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Correspondence  |   August 2001
Ventilator Failure during Use of a New Anesthesia Machine
Author Affiliations & Notes
  • David Barahal, M.D.
    *
  • *Wyoming Medical Center, Casper, Wyoming. dbarahal@msn.com
Article Information
Correspondence
Correspondence   |   August 2001
Ventilator Failure during Use of a New Anesthesia Machine
Anesthesiology 8 2001, Vol.95, 568-569. doi:
Anesthesiology 8 2001, Vol.95, 568-569. doi:
To the Editor:—
Our department recently installed new North American Draeger Narkomed 6000 anesthesia machines (Telford, PA). These are microprocessor controlled and software driven and use an internal flow-dependent, piston-driven ventilator instead of a bellows. Thorough in-service education was done before use. Within a month, we experienced an unusual but significant problem with the ventilator. Neither the cause nor the solution was obvious or intuitive, thus prompting this letter.
In a patient requiring bronchial blockade for one-lung ventilation, we planned bronchoscopy using an Olympus LF-2 fiberoptic bronchoscope (Olympus, Lake Success, NY) and a Portex swivel adapter (Concord/Portex, Keene, NH). While maintaining mechanical ventilation, secretions were suctioned from the trachea via  the swivel adapter using a 14-French Kendall-Curity suction catheter (Kendall-Curity, Mansfield, MA). After bronchoscope insertion, the Apnea-Low Pressure alarm sounded in response to the deliberate leak. However, it became apparent by observation of the patient and machine that there was no effective ventilation occurring. The reservoir bag was grossly distended and would not empty, the display panel read “resetting piston,” the control switches were unresponsive, and we were unable to convert to manual ventilation. We disconnected the circuit and finished the procedure while maintaining ventilation with an Ambu bag. We then opened the locking lever under the ventilator cover, pulled up the ventilator and piston components, and reseated them. The piston reset itself, and the ventilator function resumed according to the original settings. The procedure continued uneventfully.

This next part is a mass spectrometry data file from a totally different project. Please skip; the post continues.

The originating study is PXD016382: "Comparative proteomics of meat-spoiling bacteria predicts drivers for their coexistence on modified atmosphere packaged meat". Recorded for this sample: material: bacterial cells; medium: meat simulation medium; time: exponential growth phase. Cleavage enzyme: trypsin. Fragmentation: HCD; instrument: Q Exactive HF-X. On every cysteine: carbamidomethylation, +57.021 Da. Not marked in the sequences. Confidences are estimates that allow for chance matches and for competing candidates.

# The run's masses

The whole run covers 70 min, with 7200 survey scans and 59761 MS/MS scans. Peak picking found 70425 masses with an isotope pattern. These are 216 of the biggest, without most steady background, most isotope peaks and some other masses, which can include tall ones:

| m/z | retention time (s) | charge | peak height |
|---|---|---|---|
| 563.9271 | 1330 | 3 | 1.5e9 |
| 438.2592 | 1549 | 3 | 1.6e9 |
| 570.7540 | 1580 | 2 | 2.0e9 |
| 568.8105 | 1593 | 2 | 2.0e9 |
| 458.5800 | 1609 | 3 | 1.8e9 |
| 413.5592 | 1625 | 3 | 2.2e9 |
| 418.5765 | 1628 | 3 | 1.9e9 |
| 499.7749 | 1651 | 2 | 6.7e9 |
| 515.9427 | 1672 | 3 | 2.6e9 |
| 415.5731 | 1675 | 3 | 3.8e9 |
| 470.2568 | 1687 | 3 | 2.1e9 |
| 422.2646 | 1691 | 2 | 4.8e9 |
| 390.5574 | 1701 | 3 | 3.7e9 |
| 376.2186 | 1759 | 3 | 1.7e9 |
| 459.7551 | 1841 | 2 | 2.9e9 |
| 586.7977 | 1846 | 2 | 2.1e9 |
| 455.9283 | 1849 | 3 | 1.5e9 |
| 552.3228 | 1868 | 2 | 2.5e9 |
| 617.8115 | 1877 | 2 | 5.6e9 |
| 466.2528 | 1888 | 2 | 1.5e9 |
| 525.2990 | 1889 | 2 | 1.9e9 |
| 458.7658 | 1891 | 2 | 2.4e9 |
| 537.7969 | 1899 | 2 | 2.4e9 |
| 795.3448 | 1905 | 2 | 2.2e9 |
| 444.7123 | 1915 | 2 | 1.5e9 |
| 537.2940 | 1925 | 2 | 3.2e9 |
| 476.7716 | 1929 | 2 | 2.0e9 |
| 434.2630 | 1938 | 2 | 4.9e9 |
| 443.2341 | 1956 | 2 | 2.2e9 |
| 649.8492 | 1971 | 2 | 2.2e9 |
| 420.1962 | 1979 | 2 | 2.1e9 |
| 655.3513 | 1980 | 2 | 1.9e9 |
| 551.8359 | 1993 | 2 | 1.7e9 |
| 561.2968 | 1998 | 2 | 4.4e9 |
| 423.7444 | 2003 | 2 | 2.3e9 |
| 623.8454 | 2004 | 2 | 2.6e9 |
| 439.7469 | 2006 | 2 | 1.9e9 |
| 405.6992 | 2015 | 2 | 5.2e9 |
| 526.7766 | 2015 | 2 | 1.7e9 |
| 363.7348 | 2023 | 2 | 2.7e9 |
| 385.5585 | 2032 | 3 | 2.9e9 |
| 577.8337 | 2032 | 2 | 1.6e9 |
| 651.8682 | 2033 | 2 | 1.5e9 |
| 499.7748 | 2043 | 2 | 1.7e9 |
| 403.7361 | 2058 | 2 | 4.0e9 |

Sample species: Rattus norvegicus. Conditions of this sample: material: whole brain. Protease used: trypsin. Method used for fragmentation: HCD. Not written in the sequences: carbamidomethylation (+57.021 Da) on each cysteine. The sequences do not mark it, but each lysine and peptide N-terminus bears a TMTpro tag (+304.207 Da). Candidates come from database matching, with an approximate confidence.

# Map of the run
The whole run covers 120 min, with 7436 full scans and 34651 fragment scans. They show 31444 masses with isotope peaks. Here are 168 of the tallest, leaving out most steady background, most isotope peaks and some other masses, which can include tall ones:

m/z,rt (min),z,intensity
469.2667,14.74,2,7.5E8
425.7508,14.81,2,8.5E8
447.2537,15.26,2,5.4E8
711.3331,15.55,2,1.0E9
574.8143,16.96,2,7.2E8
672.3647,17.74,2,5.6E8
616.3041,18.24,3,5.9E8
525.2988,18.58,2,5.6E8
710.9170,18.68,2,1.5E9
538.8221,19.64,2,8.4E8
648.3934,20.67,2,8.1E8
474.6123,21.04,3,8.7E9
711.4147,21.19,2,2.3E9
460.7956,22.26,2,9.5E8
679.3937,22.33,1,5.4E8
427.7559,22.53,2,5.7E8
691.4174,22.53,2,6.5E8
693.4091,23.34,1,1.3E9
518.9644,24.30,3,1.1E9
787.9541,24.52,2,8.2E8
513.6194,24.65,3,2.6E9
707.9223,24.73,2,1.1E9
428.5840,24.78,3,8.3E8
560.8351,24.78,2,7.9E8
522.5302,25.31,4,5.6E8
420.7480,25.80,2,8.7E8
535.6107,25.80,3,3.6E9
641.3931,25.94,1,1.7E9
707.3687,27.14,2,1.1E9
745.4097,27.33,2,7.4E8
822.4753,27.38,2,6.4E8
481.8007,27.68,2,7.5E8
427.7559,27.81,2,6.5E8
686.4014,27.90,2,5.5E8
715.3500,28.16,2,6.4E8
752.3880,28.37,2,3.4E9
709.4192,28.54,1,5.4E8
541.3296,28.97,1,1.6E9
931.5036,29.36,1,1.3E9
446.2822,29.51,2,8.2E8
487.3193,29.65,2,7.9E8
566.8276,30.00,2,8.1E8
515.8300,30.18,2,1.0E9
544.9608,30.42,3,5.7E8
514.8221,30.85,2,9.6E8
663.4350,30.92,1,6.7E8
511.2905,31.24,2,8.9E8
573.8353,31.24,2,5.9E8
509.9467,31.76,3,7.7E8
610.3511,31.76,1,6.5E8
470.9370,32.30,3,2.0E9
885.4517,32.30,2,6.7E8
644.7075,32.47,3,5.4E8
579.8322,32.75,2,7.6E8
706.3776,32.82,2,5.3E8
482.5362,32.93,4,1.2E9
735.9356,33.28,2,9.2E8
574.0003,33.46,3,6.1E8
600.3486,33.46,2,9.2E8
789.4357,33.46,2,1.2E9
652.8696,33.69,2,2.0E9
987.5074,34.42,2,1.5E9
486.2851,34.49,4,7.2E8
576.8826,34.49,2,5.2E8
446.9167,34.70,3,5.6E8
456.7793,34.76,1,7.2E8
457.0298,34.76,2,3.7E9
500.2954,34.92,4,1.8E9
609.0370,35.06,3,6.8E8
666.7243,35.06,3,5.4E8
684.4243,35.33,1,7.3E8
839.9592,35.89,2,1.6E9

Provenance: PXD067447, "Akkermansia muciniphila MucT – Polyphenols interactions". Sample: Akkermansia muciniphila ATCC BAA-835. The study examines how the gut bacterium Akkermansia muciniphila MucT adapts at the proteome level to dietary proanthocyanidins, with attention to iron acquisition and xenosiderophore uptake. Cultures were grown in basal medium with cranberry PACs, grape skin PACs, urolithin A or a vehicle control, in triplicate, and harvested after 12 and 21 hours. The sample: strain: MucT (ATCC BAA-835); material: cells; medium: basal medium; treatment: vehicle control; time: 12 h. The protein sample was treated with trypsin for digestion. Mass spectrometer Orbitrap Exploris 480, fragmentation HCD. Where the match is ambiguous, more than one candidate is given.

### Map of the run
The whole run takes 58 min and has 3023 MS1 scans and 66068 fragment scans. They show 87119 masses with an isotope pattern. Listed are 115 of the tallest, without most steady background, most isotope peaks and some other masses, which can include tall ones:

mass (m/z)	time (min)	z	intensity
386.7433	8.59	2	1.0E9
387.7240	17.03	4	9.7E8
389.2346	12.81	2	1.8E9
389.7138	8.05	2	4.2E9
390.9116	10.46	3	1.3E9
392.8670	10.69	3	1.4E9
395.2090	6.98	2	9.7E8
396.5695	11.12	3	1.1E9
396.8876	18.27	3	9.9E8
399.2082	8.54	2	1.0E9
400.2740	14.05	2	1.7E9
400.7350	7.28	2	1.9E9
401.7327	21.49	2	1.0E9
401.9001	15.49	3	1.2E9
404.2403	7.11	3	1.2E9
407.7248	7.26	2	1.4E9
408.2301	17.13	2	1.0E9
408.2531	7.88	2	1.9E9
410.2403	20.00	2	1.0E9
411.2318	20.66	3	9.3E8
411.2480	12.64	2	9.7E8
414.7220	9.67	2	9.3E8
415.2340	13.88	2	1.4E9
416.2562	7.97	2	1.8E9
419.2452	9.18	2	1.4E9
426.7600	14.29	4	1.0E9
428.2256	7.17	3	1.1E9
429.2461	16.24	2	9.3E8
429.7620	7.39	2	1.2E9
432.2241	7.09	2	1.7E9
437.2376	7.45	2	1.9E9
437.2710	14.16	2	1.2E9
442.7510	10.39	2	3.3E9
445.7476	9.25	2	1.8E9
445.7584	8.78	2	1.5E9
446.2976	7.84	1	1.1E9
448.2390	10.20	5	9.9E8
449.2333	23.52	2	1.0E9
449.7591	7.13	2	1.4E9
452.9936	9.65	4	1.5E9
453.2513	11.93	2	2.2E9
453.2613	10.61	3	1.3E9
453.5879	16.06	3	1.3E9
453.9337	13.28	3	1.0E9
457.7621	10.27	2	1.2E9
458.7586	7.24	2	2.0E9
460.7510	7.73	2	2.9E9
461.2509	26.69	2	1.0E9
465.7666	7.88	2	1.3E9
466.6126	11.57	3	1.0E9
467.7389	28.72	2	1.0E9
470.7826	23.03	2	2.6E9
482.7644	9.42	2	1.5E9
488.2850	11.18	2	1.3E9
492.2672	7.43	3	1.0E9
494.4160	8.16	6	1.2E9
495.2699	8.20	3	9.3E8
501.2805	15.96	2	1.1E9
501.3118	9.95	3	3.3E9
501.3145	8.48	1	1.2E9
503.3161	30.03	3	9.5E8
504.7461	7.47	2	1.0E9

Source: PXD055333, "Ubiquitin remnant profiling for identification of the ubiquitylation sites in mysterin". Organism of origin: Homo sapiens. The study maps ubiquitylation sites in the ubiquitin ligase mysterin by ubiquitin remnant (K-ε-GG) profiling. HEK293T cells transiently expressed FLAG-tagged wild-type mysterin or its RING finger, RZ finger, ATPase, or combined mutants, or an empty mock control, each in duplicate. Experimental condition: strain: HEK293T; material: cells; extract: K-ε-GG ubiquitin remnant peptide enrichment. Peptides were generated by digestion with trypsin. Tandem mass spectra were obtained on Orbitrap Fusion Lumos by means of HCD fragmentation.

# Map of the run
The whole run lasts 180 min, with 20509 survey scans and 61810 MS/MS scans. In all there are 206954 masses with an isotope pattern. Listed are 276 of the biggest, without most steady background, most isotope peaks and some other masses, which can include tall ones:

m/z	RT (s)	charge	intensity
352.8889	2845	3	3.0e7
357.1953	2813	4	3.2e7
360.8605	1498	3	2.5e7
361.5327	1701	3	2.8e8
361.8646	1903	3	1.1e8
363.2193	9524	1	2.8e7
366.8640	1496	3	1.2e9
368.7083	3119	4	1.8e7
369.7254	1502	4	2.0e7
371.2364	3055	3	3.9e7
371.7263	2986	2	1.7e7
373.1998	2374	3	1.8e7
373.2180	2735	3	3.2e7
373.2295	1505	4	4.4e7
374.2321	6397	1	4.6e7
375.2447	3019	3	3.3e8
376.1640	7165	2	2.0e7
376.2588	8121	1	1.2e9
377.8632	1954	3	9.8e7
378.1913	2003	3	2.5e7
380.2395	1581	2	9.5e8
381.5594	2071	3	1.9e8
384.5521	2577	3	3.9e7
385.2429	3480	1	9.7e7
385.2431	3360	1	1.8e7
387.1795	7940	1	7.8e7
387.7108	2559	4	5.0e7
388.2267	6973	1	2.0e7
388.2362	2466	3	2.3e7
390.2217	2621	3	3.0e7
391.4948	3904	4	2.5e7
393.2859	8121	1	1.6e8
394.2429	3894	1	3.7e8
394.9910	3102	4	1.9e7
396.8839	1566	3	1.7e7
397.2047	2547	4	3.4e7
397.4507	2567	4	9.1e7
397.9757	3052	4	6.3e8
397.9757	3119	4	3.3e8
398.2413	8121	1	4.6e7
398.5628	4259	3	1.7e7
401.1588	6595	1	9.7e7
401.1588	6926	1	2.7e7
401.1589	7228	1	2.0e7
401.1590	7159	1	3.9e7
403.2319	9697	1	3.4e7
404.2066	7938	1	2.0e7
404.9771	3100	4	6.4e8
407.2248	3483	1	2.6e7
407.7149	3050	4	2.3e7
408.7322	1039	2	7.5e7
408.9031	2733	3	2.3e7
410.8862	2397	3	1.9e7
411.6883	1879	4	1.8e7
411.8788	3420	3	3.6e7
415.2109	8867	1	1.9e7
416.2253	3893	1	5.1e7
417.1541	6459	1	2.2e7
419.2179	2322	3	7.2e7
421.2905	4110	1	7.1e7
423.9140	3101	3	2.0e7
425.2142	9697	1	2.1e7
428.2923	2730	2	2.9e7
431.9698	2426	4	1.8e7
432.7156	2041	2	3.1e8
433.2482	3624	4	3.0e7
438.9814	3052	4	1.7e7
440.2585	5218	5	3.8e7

North American Draeger technical support was consulted, the problem was successfully recreated, and the cause was defined: The use of suction in the airway during mechanical ventilation generates negative-pressure flows of approximately 30 l/min, causing the piston to empty and lock, shutting down the ventilator. In addition to deliberate airway suctioning, unintentional placement of a nasogastric tube in the trachea or negative pressure from chest tubes put to suction with the chest closed in the presence of a large bronchopleural communication may also produce this problem. The flow rate through the bronchoscope suction port was measured at only 4.6 l/min (at −375 mmHg wall suction)—a flow inadequate to cause the malfunction. Flow rates in larger bronchoscopes were not tested. The solution to this situation requires the maneuver described. By breaking the vacuum seal, the piston is allowed to reset. The mechanical ventilation override control present on this machine does not work in this situation.
In this case, the patient was unharmed. In review, we make the following recommendations: (1) awareness of the causes and avoidance where possible; (2) switching to manual ventilation and filling the reservoir bag before airway suctioning; (3) availability of an Ambu bag to simplify the circuit if a ventilator problem occurs; and (4) machine function and problem-solving education. Routine procedures may trigger new problems when performed with new equipment. We recognize that the benefits of new technology can be tempered by their complexities and our limited ability to achieve intuitive solutions when those problems occur.